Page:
Schwartzman Wins McFarland Prize for Outstanding Scholarship


University of Virginia law professor Micah Schwartzman has won the Law School's Carl McFarland Prize, which is awarded to a junior faculty member for outstanding research.

June 6, 2013

University of Virginia law professor Micah Schwartzman, an expert in law and religion, jurisprudence and political philosophy, has received the Law School's Carl McFarland Prize, which is awarded to a junior faculty member for outstanding research.

"Micah's scholarship is meticulously argued and unstintingly fair to opposing views," said Law School Dean Paul G. Mahoney. "He has become a force to be reckoned with both in law and philosophy."

Schwartzman, who joined the faculty in 2007, graduated from UVA Law in 2005, having previously earned his undergraduate degree from UVA in 1998 and a doctorate in politics from the University of Oxford, where he was a Rhodes Scholar.

Schwartzman's recent scholarship has explored the First Amendment's religion clauses, the free exercise clause and the establishment clause.

"I'm interested in the theoretical foundations of those clauses — that is, the moral and philosophical arguments that can be given to justify the way that they're understood and applied," he said.

UVA Law professor Douglas Laycock, one of the nations' top authorities on the law of religious liberty, praised Schwartzman's scholarship.

"Micah is establishing himself as one of the leading young religious liberty scholars in the country," Laycock said. "He prefers to approach the law in philosophical and normative terms, but he can also crunch cases with the best of them. He has the full tool kit."

Schwartzman's research considers questions such as whether the religion clauses require that the law give religious beliefs and practices special benefits or disadvantages.

"The establishment clause prohibits the government from supporting or recognizing religion in some ways," he said. "It picks out religion distinctively. To give you an example, the establishment clause has been interpreted to prevent certain types of government funding of religion. A taxpayer might come along and say, 'I don't want my tax money to support religion.' So why is it that a taxpayer has a claim when their money supports religion, but not when it supports other things that they disagree with in conscience?"

In a recent paper, "What If Religion Isn't Special?," which was published in the University of Chicago Law Review, Schwartzman considers what happens if religion is not "distinctive" as compared to secular or non-religious moral claims.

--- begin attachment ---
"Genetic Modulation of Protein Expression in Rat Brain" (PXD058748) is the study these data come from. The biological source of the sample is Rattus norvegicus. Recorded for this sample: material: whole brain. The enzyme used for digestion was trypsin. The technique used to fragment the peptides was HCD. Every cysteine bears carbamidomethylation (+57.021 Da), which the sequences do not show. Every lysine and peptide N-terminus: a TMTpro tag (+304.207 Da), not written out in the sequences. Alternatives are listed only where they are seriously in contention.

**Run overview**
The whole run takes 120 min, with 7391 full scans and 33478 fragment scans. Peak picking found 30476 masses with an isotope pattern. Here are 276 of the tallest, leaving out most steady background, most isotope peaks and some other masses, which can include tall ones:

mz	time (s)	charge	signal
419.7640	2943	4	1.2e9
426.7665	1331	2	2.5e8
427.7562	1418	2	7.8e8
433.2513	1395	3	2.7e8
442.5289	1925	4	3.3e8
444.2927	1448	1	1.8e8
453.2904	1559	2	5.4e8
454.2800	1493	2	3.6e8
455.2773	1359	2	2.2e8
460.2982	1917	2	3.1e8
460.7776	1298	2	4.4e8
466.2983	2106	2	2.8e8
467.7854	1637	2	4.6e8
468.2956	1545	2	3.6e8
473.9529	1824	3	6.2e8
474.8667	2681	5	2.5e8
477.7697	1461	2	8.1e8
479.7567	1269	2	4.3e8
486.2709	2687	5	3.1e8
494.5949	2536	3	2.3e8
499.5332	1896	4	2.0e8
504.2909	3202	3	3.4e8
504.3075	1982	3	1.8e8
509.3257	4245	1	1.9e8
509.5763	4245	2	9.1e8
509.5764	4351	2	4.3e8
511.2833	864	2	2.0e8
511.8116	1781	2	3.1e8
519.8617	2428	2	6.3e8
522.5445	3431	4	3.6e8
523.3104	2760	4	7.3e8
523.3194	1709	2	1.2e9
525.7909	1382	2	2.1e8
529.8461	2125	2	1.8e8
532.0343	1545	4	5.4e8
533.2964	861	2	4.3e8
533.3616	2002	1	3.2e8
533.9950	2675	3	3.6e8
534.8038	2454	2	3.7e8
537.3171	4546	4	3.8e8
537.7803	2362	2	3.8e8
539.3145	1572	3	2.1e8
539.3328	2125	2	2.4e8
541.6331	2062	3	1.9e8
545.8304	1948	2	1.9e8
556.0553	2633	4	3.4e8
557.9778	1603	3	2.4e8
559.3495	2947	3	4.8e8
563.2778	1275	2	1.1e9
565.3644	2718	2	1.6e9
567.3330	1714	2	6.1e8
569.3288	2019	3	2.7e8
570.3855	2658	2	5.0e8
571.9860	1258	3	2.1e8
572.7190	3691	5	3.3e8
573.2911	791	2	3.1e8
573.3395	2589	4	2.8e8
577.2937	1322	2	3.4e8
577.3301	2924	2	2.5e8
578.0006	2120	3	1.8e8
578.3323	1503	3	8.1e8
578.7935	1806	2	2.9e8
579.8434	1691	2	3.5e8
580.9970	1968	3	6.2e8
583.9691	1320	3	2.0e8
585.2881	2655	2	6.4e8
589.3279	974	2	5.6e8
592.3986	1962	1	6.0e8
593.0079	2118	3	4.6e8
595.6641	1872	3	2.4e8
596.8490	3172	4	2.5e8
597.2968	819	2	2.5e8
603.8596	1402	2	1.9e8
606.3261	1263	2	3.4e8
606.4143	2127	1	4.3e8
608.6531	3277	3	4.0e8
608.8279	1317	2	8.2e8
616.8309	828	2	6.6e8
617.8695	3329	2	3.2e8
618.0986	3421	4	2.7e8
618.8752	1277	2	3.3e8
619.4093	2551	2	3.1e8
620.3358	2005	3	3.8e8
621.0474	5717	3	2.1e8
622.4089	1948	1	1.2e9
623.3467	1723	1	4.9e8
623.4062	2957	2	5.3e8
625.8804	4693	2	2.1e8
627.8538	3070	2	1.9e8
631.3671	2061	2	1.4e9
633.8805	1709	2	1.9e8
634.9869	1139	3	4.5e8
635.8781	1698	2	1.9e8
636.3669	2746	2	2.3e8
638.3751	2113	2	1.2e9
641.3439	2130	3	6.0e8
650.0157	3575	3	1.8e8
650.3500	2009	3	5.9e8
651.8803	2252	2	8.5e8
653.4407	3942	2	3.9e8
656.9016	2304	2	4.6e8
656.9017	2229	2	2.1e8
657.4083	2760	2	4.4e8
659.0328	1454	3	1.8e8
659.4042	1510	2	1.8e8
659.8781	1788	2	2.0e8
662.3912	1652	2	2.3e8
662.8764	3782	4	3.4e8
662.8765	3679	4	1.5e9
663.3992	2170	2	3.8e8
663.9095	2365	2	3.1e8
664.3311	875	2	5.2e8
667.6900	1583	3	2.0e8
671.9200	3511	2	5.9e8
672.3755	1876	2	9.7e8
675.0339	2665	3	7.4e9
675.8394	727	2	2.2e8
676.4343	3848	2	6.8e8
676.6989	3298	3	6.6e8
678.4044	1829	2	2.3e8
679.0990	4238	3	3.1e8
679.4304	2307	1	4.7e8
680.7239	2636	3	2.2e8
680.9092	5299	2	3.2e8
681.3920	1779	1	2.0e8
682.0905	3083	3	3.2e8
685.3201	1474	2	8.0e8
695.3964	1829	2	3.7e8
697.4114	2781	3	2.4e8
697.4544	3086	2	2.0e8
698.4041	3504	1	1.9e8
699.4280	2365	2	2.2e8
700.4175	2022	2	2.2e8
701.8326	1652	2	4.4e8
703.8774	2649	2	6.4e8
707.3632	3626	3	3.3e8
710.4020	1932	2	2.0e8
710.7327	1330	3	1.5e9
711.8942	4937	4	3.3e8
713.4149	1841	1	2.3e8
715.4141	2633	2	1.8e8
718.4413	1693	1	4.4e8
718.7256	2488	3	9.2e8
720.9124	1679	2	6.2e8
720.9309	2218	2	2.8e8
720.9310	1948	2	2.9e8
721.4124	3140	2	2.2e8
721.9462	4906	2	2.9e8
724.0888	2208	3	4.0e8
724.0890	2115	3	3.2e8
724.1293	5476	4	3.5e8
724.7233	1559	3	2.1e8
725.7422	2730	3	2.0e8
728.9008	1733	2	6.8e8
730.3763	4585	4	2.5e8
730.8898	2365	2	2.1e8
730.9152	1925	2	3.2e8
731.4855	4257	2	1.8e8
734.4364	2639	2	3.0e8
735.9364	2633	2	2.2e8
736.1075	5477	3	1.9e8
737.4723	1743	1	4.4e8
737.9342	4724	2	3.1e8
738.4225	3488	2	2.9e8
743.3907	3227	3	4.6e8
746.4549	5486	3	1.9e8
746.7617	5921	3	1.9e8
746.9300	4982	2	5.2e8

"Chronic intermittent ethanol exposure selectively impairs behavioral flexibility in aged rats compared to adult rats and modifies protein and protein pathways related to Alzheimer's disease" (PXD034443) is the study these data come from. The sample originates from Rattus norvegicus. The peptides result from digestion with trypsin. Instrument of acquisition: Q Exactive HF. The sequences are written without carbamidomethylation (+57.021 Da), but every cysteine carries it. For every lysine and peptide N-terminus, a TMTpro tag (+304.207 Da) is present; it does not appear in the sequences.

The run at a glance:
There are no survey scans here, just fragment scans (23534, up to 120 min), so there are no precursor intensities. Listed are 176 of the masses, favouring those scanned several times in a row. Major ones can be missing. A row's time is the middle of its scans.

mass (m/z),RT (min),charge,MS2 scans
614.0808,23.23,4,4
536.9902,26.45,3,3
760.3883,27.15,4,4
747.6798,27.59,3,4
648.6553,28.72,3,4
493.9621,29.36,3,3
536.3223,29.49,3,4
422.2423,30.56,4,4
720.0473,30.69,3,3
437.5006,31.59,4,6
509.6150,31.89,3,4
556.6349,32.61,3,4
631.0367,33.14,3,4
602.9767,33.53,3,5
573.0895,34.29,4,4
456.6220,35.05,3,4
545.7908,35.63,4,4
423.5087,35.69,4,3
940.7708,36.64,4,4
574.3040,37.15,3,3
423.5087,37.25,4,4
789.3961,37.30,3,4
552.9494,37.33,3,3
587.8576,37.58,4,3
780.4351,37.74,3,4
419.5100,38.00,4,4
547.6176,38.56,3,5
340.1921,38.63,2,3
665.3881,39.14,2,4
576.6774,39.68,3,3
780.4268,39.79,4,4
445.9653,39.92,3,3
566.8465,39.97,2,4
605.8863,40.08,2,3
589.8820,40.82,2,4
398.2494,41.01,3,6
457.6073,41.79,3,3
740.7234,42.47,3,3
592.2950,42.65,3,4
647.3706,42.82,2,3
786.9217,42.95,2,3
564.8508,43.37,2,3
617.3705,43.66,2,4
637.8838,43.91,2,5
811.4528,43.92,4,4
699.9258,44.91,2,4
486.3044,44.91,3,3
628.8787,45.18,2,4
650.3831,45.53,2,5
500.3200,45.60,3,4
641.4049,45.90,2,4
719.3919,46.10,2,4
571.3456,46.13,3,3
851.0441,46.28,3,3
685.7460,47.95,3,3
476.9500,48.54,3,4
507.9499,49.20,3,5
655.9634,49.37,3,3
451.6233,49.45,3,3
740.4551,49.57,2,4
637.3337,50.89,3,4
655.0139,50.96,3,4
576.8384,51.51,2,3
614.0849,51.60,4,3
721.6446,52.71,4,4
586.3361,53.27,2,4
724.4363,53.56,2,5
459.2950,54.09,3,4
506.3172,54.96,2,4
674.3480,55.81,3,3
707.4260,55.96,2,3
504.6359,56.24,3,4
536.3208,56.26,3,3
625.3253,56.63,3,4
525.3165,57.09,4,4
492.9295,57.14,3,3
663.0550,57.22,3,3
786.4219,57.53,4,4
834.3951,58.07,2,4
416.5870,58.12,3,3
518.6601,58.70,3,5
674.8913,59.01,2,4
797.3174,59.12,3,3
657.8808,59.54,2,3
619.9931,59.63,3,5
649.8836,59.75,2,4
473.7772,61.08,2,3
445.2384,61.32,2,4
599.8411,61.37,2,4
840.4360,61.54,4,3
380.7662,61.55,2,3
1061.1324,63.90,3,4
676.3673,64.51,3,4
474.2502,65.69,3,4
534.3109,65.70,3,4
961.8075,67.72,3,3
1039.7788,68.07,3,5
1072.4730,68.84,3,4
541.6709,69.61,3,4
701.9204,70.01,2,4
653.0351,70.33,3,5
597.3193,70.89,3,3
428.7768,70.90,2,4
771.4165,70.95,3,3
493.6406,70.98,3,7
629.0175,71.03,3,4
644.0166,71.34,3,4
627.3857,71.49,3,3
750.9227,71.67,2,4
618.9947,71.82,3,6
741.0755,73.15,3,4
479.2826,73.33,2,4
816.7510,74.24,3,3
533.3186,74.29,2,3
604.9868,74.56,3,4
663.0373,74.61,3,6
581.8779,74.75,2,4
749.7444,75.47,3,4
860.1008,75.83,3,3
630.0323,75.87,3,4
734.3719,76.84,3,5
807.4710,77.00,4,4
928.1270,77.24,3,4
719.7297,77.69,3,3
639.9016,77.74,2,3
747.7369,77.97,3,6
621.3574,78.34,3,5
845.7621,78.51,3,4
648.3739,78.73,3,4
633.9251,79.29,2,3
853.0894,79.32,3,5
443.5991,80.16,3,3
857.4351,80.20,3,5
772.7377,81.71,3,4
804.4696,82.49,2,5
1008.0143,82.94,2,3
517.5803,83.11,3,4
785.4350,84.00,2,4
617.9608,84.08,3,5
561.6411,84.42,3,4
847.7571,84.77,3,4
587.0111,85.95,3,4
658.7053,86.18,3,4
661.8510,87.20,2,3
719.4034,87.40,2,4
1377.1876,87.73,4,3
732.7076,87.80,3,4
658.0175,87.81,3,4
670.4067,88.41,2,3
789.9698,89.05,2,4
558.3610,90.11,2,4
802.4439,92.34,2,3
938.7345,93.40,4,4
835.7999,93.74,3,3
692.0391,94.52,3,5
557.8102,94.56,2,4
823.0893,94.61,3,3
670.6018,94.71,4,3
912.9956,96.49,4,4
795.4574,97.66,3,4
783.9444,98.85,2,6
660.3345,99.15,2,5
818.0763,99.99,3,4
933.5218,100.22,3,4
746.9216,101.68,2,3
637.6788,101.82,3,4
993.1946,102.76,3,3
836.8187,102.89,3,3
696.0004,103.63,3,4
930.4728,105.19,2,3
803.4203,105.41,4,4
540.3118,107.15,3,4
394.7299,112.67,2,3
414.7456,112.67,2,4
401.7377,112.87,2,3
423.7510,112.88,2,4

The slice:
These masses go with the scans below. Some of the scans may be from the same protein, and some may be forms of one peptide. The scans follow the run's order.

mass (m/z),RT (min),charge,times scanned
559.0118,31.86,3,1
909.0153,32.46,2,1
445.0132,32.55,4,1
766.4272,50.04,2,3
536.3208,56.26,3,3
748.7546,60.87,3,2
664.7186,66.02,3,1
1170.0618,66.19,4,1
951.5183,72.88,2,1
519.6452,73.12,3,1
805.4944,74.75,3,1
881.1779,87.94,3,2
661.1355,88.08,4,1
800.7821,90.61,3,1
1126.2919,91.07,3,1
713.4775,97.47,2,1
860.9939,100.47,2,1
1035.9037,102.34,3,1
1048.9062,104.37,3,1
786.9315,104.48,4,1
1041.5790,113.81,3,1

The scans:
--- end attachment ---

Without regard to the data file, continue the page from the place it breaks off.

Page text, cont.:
"The classic example is from the Vietnam era, where you have draft protestors who aren't religious who come forward and say I don't want to fight," he said. "What are we supposed to think about those cases? Do they deserve constitutional protection? And if they don't, does that suggest that there's something mistaken about the scope of the constitutional protection that we have? In other words, should it be broader? Should we not just protect religious beliefs, but also other beliefs?"

The paper asks whether it's fair to restrict protections only to those with religious beliefs. "It argues that it's not," he said.

Schwartzman has also recently co-authored articles with UVA Law professor Richard Schragger on whether religious institutions ought to receive special treatment.

"A common theme between these projects right now is a question about the way the law treats religion and whether it should provide distinctive benefits and burdens to religious practices," he said.

Schwartzman said he is also interested in the role of religious reasons in political and legal decision-making.

"The role of religious reasons in political and legal decision-making — should congressmen or judges appeal to religious arguments in making political and legal decisions — I take to be a subset of the question: How does the state justify its actions? What are the requirements that political actors have in providing reasons for their decisions? And that is kind of the overarching question for me — what is the nature of political and legal justification?"

One paper, "Judicial Sincerity," which was published in the Virginia Law Review, considers whether judges have a responsibility to give reasons for their decisions and to believe the reasons that they give. Another, "The Sincerity of Public Reason," published in the Journal of Political Philosophy, argues that citizens, particularly political officials, have obligations to be sincere in their reason-giving.

"I'm interested in the nature of political and legal justifications," he said. "Do we have obligations to give reasons that we believe for the political and legal decisions that we make? I'm interested in the ethical requirements of reason-giving. And I'm interested in the substantive constraints on the types of reasons that might be given."

Founded in 1819, the University of Virginia School of Law is the second-oldest continuously operating law school in the nation. Consistently ranked among the top law schools, Virginia is a world-renowned training ground for distinguished lawyers and public servants, instilling in them a commitment to leadership, integrity and community service.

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